New Thinking on Osteomyelitis? Lessons from Spain

Histopathologic Characteristics of Bone Infection Complicating Foot Ulcers in Diabetic Patients:

Histopathologic Characteristics of Bone Infection Complicating Foot Ulcers in Diabetic Patients

  1. Almudena Cecilia-Matilla, PhD*
  2. José Luis Lázaro-Martínez, PhD*,
  3. Javier Aragón-Sánchez, MD, PhD
  4. Esther García-Morales, PhD*,
  5. Yolanda García-Álvarez, PhD* and 
  6. Juan Vicente Beneit-Montesinos, MD, PhD*
+Author Affiliations

  1. *Unidad de Pie Diabético, Clínica Universitaria de Podología, Universidad Complutense de Madrid, Instituto de Investigación Sanitaria del Hospital Clínico San Carlos (IdISSC), Madrid, Spain.

  2. Diabetic Foot Unit, La Paloma Hospital, Las Palmas de Gran Canarias, Spain.
  1. Corresponding author: Almudena Cecilia-Matilla, PhD, Unidad de Pie Diabético, Clínica Universitaria de Podología, Edificio Facultad de Medicina, Pabellón I, Universidad Complutense de Madrid, Avda Complutense s/n, 28040 Madrid, Spain. (E-mail: alcecilia@hotmail.es)

Abstract

Background: A universally accepted histopathologic classification of diabetic foot osteomyelitis does not currently exist. We sought to evaluate the histopathologic characteristics of bone infection found in the feet of diabetic patients and to analyze the clinical variables related to each type of bone infection.
Methods: We conducted an observational prospective study of 165 diabetic patients with foot ulcers who underwent surgery for bone infection. Samples for microbiological and histopathologic analyses were collected in the operating room under sterile conditions.
Results: We found four histopathologic types of osteomyelitis: acute osteomyelitis (n = 46; 27.9%), chronic osteomyelitis (n = 73; 44.2%), chronic acute osteomyelitis (n = 14; 8.5%), and fibrosis (n =32; 19.4%). The mean ± SD time between the initial detection of ulcer and surgery was 15.4 ± 23 weeks for acute osteomyelitis, 28.6 ± 22.4 weeks for chronic osteomyelitis, 35 ± 31.3 weeks for chronic acute osteomyelitis, and 27.5 ± 27.3 weeks for the fibrosis stage (analysis of variance: P = .03). Bacteria were isolated and identified in 40 of 46 patients (87.0%) with acute osteomyelitis, 61 of 73 (83.5%) with chronic osteomyelitis, 11 of 14 (78.6%) with chronic acute osteomyelitis, and 25 of 32 (78.1%) with fibrosis.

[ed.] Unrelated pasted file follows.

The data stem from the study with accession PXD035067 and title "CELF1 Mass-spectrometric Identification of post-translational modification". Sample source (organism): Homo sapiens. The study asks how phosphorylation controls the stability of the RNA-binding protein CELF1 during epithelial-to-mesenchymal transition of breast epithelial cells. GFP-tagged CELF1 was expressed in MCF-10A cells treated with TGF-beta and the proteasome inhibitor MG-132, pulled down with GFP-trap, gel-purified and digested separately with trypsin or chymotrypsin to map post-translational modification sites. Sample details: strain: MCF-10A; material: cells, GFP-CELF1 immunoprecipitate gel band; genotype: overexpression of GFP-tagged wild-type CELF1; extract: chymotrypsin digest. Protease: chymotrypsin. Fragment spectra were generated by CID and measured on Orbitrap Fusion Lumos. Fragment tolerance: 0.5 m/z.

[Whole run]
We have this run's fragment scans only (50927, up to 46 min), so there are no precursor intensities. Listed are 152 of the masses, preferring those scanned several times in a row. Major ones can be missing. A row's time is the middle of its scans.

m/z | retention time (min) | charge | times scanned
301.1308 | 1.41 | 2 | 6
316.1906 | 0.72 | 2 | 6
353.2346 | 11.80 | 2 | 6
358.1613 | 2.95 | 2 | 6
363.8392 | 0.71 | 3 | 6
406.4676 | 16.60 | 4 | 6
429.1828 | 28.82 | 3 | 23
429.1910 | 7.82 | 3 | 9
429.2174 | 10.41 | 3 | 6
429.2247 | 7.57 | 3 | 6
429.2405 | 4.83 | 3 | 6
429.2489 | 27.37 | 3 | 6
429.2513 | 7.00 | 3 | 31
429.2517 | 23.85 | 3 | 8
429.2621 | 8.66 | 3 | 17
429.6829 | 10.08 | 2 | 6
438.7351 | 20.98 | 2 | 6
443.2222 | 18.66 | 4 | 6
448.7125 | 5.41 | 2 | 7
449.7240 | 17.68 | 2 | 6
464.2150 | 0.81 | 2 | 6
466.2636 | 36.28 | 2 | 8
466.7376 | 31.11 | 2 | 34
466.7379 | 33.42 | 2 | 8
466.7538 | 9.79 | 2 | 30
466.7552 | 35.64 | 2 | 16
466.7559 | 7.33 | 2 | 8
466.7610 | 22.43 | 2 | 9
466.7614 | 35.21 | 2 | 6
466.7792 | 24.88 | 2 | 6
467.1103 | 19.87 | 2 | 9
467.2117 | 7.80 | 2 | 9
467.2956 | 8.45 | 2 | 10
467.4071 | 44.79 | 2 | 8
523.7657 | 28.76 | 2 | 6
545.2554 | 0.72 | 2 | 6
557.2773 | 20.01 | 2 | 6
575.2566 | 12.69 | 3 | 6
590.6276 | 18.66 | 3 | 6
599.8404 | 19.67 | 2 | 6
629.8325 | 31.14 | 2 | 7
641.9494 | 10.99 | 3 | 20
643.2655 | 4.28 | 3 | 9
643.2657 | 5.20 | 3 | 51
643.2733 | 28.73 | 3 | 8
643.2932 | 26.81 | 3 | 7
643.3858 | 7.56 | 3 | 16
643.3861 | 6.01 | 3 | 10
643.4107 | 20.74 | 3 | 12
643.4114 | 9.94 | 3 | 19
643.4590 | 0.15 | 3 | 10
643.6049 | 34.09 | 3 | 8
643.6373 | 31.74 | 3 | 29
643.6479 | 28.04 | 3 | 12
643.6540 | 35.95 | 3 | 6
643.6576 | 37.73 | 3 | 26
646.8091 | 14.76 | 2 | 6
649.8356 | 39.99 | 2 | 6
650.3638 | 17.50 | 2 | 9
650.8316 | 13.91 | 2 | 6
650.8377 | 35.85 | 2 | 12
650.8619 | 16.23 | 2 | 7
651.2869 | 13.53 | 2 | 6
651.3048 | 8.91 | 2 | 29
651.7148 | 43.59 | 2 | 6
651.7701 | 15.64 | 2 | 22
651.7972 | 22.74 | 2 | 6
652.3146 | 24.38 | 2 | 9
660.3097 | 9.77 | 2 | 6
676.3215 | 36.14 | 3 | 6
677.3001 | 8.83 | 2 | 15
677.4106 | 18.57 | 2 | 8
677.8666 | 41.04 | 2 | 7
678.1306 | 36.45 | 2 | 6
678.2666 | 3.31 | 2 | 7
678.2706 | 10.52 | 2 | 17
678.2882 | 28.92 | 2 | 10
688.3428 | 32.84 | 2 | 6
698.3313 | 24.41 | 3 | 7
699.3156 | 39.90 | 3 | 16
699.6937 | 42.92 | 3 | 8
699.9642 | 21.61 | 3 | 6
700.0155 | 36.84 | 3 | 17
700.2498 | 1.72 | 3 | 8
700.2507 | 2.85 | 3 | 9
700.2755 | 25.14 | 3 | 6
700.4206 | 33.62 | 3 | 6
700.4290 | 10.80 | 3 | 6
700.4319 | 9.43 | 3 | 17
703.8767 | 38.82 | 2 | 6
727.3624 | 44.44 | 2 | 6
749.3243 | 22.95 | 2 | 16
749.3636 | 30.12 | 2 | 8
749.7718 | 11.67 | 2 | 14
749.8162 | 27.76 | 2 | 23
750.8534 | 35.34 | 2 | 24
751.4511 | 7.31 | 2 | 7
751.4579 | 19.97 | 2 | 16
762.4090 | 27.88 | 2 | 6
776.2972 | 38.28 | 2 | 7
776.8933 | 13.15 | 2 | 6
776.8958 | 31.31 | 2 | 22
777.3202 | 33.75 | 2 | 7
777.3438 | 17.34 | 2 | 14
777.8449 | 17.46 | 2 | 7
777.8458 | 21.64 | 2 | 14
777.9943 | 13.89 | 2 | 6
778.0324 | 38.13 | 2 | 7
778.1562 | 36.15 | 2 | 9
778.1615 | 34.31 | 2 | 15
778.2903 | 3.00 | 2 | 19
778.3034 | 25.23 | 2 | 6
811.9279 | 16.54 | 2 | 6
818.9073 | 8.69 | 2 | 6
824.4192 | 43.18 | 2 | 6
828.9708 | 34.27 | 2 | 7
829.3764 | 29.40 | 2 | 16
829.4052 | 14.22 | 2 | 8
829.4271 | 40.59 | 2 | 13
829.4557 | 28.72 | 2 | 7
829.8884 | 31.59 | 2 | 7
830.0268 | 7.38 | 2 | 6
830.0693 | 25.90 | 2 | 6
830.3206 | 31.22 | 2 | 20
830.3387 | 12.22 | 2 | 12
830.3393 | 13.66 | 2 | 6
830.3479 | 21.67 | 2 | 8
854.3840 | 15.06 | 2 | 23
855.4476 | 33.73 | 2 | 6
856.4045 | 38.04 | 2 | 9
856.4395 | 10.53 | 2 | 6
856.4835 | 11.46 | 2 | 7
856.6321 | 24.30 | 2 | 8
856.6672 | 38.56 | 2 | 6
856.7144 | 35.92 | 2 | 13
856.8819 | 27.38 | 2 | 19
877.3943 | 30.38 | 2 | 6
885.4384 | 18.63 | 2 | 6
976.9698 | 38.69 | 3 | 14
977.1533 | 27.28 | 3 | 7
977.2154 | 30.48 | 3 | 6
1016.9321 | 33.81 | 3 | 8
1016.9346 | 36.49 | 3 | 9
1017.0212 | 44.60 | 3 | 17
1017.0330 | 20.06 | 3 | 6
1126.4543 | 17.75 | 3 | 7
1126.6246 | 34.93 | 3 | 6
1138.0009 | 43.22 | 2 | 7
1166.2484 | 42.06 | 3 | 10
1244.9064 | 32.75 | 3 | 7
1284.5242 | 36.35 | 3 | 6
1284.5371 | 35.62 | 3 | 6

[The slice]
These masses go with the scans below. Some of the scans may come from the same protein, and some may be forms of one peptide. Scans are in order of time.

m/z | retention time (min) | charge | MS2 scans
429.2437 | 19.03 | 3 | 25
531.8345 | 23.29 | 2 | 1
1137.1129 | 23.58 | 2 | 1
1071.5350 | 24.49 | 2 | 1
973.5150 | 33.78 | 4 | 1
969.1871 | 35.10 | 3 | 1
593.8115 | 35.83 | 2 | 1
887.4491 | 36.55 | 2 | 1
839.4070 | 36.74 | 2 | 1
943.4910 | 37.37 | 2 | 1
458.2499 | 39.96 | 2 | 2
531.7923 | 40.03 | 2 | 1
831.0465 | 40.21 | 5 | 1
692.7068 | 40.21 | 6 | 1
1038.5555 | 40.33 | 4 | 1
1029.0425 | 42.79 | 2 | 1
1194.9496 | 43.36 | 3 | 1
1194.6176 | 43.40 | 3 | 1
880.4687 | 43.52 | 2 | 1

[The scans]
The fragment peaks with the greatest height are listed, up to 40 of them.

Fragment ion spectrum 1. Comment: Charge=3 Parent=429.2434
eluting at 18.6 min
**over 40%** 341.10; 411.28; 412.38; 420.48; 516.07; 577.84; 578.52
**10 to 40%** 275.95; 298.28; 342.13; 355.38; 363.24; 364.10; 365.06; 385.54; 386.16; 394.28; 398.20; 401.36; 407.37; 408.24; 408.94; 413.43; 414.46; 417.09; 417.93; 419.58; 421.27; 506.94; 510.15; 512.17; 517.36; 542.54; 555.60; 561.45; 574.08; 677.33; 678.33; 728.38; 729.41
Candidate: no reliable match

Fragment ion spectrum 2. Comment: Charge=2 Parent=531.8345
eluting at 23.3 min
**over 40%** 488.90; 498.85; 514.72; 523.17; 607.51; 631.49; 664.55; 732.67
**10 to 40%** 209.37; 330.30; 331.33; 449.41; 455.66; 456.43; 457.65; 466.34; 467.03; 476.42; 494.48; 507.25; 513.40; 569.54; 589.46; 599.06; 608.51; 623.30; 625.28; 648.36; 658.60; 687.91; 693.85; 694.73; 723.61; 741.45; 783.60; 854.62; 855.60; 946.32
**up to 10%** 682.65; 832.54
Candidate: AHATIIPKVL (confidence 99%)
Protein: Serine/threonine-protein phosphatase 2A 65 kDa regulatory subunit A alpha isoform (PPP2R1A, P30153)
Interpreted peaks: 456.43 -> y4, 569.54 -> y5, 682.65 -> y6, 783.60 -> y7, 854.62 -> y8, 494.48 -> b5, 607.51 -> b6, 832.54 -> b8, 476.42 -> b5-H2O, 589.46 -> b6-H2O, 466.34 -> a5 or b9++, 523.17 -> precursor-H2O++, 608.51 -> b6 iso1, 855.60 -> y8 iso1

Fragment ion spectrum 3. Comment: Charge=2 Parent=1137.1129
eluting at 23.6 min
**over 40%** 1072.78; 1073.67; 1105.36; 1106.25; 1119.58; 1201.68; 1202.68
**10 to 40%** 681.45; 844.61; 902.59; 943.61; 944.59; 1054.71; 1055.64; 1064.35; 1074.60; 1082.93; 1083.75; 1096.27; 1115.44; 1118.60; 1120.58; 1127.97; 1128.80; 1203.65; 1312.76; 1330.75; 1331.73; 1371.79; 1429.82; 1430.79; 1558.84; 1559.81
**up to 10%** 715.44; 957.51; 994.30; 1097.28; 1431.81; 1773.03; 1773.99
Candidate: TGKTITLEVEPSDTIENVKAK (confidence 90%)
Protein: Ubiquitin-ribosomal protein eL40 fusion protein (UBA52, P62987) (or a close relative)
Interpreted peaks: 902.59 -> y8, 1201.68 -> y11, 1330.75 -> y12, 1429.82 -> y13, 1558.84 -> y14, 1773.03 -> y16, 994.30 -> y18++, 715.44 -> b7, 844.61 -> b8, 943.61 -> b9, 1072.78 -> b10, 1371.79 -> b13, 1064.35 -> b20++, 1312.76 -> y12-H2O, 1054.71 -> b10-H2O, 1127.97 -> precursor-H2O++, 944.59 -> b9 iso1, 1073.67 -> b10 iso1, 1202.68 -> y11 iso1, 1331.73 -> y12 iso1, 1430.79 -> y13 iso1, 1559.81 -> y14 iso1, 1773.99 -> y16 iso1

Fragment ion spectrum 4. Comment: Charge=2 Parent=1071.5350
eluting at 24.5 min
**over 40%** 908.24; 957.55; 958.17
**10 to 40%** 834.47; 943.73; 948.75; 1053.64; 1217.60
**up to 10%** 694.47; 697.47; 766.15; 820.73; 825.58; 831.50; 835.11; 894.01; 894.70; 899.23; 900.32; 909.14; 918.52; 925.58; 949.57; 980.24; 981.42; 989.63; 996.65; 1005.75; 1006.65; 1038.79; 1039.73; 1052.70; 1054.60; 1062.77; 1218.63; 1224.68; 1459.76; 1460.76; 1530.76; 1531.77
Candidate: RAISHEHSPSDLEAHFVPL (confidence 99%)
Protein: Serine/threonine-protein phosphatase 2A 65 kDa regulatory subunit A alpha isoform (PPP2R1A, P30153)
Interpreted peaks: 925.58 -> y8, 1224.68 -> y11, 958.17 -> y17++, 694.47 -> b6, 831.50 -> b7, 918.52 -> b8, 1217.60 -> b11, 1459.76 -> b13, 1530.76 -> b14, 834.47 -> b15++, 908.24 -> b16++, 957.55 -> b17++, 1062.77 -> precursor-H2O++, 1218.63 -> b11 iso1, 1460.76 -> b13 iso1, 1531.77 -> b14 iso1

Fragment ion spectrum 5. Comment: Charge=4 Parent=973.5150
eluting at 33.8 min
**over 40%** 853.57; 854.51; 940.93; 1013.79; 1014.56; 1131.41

Conclusions: Histopathologic categorization of bone infections in the feet of diabetic patients should include four groups: acute, chronic, chronic acute, and fibrosis. We suggest that new studies should identify cases of fibrosis to allow comparison with the present results. (J Am Podiatr Med Assoc 103(1): 24–31, 2013)

David G. Armstrong

Dedicated to amputation prevention, wound healing, diabetic foot, biotechnology and the intersection between medical devices and consumer electronics.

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